Monday, 30 December 2013

Wilson’s bird-of-paradise

Wilson’s bird-of-paradise

The birds-of-paradise have long been recognised as beautiful and spectacular species, thanks to the diversity in ornamental plumage, dazzling array of colours and the exaggerated, often bizarre, courtship displays (4), and Wilson’s bird-of-paradise is certainly no exception. The male is easily distinguished by the brilliant turquoise crown of bare skin on the back of its head, which is criss-crossed by lines of fine velvety black feathers with a coppery-bronze iridescent sheen. A semicircular cape of bright yellow on the upper mantle contrasts with the crimson feathers on the rest of the back, while the upperwings are blackish-brown, with the covertsedged paler brown, and with crimson tips to some of the feathers. The upper throat of the male Wilson’s bird-of-paradise is usually velvety black, and may have a coppery-bronze to purple gloss, while the plumage of the extensive breast shield (the patch of feathers on the upper breast) is a glossy emerald-green, sometimes appearing blue-purple or red-purple. The central feathers of the tail are long and spiralled. The female is much less ornately adorned than the male, with the bare skin on the back of the head a much less radiant lilac-blue, and with olive to reddish-brown upperparts, dull brown wings and buff-coloured underparts, with fine uniform brown-black bars. The female also lacks the spiral tail feathers. Immature males are very similar in appearance to the female (2).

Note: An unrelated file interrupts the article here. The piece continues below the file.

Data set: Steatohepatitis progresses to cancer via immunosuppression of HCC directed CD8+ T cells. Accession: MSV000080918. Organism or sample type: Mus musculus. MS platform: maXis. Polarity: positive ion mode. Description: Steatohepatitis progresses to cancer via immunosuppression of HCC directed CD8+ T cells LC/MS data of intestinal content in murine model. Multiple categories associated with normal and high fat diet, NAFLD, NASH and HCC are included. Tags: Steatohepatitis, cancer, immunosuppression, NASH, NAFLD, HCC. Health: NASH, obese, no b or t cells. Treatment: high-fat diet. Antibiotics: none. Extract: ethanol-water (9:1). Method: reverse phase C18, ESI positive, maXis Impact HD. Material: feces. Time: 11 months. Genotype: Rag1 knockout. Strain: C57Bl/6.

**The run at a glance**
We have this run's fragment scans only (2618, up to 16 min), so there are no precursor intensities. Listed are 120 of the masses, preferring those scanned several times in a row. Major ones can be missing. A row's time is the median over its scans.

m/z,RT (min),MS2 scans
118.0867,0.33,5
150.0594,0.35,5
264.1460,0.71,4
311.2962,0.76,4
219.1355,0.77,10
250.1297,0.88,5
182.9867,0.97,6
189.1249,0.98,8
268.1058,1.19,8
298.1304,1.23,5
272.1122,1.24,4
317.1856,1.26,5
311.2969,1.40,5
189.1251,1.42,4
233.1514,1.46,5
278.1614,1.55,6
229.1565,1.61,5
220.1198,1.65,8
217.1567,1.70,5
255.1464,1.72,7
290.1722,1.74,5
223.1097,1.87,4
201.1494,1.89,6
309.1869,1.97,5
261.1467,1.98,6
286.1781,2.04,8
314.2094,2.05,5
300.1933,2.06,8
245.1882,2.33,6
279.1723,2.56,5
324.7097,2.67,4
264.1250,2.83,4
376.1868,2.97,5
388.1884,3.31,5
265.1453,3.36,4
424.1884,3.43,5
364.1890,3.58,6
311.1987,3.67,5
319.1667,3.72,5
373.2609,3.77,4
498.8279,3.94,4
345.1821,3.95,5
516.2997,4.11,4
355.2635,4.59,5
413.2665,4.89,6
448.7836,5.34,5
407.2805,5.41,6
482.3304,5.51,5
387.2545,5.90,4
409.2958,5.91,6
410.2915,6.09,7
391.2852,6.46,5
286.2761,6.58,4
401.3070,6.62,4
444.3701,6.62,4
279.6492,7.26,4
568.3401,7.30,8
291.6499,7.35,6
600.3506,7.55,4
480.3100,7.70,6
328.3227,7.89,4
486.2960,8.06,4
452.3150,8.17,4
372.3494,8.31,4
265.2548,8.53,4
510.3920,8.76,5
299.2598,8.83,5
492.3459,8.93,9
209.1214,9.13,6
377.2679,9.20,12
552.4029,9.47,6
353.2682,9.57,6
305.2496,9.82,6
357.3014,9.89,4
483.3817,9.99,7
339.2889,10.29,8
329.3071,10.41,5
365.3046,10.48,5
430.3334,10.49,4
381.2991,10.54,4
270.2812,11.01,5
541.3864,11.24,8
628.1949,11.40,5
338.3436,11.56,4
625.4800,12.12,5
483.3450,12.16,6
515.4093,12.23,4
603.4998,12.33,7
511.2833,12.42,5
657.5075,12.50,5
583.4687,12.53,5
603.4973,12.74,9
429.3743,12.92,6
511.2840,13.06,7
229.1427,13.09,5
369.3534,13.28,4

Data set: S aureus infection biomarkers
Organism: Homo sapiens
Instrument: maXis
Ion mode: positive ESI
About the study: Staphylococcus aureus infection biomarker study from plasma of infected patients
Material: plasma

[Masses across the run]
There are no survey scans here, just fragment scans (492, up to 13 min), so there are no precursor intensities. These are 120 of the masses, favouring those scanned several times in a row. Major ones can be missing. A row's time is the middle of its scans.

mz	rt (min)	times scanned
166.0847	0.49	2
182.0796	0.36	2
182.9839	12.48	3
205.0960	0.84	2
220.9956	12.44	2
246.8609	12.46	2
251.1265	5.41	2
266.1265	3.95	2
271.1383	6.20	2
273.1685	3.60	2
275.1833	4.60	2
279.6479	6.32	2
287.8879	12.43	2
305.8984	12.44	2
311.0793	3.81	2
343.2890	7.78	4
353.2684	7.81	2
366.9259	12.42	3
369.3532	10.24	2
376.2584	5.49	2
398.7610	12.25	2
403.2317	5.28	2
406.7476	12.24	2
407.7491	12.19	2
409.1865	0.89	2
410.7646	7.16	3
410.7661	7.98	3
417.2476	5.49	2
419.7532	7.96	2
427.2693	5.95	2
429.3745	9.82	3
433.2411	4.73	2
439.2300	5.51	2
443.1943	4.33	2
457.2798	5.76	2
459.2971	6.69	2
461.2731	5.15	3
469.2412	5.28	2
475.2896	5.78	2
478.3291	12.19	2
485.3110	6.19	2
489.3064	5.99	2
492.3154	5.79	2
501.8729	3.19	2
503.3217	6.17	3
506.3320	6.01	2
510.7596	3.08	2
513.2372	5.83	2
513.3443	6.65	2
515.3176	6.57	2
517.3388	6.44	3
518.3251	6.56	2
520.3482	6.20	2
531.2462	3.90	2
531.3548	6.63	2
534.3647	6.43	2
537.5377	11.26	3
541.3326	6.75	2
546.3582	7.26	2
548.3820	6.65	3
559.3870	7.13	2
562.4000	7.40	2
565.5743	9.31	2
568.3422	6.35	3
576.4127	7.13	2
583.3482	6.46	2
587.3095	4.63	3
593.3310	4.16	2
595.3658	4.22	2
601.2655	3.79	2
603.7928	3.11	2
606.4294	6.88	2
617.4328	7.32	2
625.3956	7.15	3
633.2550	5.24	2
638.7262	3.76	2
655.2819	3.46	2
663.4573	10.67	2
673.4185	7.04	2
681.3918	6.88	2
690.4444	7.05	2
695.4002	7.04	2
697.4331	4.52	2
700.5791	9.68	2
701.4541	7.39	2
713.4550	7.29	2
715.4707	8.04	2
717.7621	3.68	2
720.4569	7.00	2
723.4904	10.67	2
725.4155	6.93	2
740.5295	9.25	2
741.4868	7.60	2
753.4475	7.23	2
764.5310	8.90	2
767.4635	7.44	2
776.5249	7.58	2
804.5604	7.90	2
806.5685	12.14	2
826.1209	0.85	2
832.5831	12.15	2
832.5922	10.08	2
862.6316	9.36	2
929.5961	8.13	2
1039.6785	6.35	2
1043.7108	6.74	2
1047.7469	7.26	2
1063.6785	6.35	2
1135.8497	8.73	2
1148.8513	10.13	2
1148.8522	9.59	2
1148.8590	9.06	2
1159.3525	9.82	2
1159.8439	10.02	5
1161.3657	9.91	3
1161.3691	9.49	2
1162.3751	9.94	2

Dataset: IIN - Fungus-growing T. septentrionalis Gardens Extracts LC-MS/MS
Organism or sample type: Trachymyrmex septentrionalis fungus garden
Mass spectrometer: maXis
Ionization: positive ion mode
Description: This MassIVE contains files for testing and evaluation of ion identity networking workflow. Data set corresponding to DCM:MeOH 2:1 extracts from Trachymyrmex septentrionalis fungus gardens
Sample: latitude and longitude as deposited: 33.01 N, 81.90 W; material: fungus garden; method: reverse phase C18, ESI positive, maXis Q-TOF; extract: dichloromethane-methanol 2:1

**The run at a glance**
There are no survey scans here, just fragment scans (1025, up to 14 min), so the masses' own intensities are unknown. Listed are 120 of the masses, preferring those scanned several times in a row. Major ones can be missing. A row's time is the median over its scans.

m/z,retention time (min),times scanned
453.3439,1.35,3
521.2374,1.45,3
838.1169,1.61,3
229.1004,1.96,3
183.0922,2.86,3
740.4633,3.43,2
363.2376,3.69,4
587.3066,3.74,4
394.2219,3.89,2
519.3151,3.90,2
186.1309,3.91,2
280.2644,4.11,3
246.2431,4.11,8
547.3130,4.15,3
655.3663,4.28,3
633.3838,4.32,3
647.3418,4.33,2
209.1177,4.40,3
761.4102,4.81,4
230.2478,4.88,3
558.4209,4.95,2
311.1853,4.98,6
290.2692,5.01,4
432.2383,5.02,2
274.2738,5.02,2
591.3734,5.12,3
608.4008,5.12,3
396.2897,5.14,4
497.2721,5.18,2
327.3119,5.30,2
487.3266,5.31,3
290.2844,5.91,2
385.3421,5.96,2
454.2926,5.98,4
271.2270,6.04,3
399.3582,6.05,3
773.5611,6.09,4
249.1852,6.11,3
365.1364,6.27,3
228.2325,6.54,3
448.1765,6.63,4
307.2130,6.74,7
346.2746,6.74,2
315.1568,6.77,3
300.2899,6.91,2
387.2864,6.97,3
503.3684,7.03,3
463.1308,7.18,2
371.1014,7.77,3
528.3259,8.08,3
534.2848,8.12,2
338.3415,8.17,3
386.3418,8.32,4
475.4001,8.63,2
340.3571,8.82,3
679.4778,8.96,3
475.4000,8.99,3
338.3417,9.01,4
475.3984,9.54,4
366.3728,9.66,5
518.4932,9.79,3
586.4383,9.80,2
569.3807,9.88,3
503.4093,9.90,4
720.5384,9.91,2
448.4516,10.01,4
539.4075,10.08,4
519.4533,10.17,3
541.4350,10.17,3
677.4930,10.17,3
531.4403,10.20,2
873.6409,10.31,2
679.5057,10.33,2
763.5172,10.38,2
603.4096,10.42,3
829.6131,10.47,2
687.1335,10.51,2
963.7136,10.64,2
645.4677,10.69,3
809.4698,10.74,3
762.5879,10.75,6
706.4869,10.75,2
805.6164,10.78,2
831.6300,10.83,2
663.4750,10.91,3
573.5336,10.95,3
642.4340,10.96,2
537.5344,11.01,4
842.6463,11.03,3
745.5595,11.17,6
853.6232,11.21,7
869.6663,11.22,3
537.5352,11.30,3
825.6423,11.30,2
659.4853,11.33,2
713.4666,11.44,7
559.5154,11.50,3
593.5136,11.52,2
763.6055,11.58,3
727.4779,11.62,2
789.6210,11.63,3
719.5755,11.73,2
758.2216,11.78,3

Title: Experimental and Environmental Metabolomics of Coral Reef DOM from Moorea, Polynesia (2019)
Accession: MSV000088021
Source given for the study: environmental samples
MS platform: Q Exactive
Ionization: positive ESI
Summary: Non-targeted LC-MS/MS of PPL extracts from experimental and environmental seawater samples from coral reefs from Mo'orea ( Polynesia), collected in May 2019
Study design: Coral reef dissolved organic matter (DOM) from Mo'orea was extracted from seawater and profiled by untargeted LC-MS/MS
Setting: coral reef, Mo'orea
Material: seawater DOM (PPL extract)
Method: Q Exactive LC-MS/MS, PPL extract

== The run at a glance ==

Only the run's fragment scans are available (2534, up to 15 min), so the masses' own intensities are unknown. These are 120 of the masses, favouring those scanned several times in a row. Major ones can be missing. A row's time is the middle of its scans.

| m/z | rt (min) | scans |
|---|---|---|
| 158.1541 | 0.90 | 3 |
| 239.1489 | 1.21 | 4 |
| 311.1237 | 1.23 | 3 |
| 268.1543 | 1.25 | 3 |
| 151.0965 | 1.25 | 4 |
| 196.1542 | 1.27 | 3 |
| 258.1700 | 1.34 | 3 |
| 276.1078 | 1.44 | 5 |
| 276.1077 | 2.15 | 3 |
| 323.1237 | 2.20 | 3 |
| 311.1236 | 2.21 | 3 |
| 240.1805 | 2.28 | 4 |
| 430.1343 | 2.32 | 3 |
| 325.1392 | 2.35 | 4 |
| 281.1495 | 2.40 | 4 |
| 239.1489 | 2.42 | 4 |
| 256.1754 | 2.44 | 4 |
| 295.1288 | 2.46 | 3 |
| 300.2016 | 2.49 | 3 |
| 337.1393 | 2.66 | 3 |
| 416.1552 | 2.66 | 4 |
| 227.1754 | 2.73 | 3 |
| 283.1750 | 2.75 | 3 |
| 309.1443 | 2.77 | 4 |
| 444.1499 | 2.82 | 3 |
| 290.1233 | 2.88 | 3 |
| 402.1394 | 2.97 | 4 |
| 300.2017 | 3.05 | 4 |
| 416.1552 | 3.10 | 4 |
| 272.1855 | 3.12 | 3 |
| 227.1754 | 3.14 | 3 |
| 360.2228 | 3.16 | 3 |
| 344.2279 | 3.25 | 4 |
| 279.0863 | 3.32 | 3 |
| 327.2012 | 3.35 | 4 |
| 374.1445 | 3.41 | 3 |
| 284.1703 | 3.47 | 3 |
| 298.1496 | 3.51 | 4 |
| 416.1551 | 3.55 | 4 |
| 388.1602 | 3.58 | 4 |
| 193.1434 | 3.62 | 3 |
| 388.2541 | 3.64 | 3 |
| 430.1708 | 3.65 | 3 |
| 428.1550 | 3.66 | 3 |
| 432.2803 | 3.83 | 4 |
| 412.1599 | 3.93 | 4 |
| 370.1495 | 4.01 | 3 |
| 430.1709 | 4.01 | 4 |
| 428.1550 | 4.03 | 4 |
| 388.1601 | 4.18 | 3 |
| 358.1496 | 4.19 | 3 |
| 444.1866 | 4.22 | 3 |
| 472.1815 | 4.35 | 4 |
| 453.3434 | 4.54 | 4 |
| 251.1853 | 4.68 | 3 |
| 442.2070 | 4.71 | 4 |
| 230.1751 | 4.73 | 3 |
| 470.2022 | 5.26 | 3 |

Wilson’s bird-of-paradise biology

The peculiar appearance of Wilson’s bird-of-paradise is shown in full splendour during its courtship display. The male performs the display in an ‘arena’, a small, well-lit clearing surrounded by dense forest. The male carefully attends to the arena, ensuring it is free of leaf litter and other unwanted items, and also removing the leaves of sapling stems within the display area. When a potential mate arrives, the male initially adopts a characteristic ‘frozen’ posture on the stem of a sapling, before responding to the visiting female by performing an intricate courtship ritual, exhibiting the attractive breast shield, and accompanying the display with song and calls. Very little else is known about the breeding behaviour of this elusive species (2).

Wilson’s bird-of-paradise feeds mainly on fruit and also some small insects (2).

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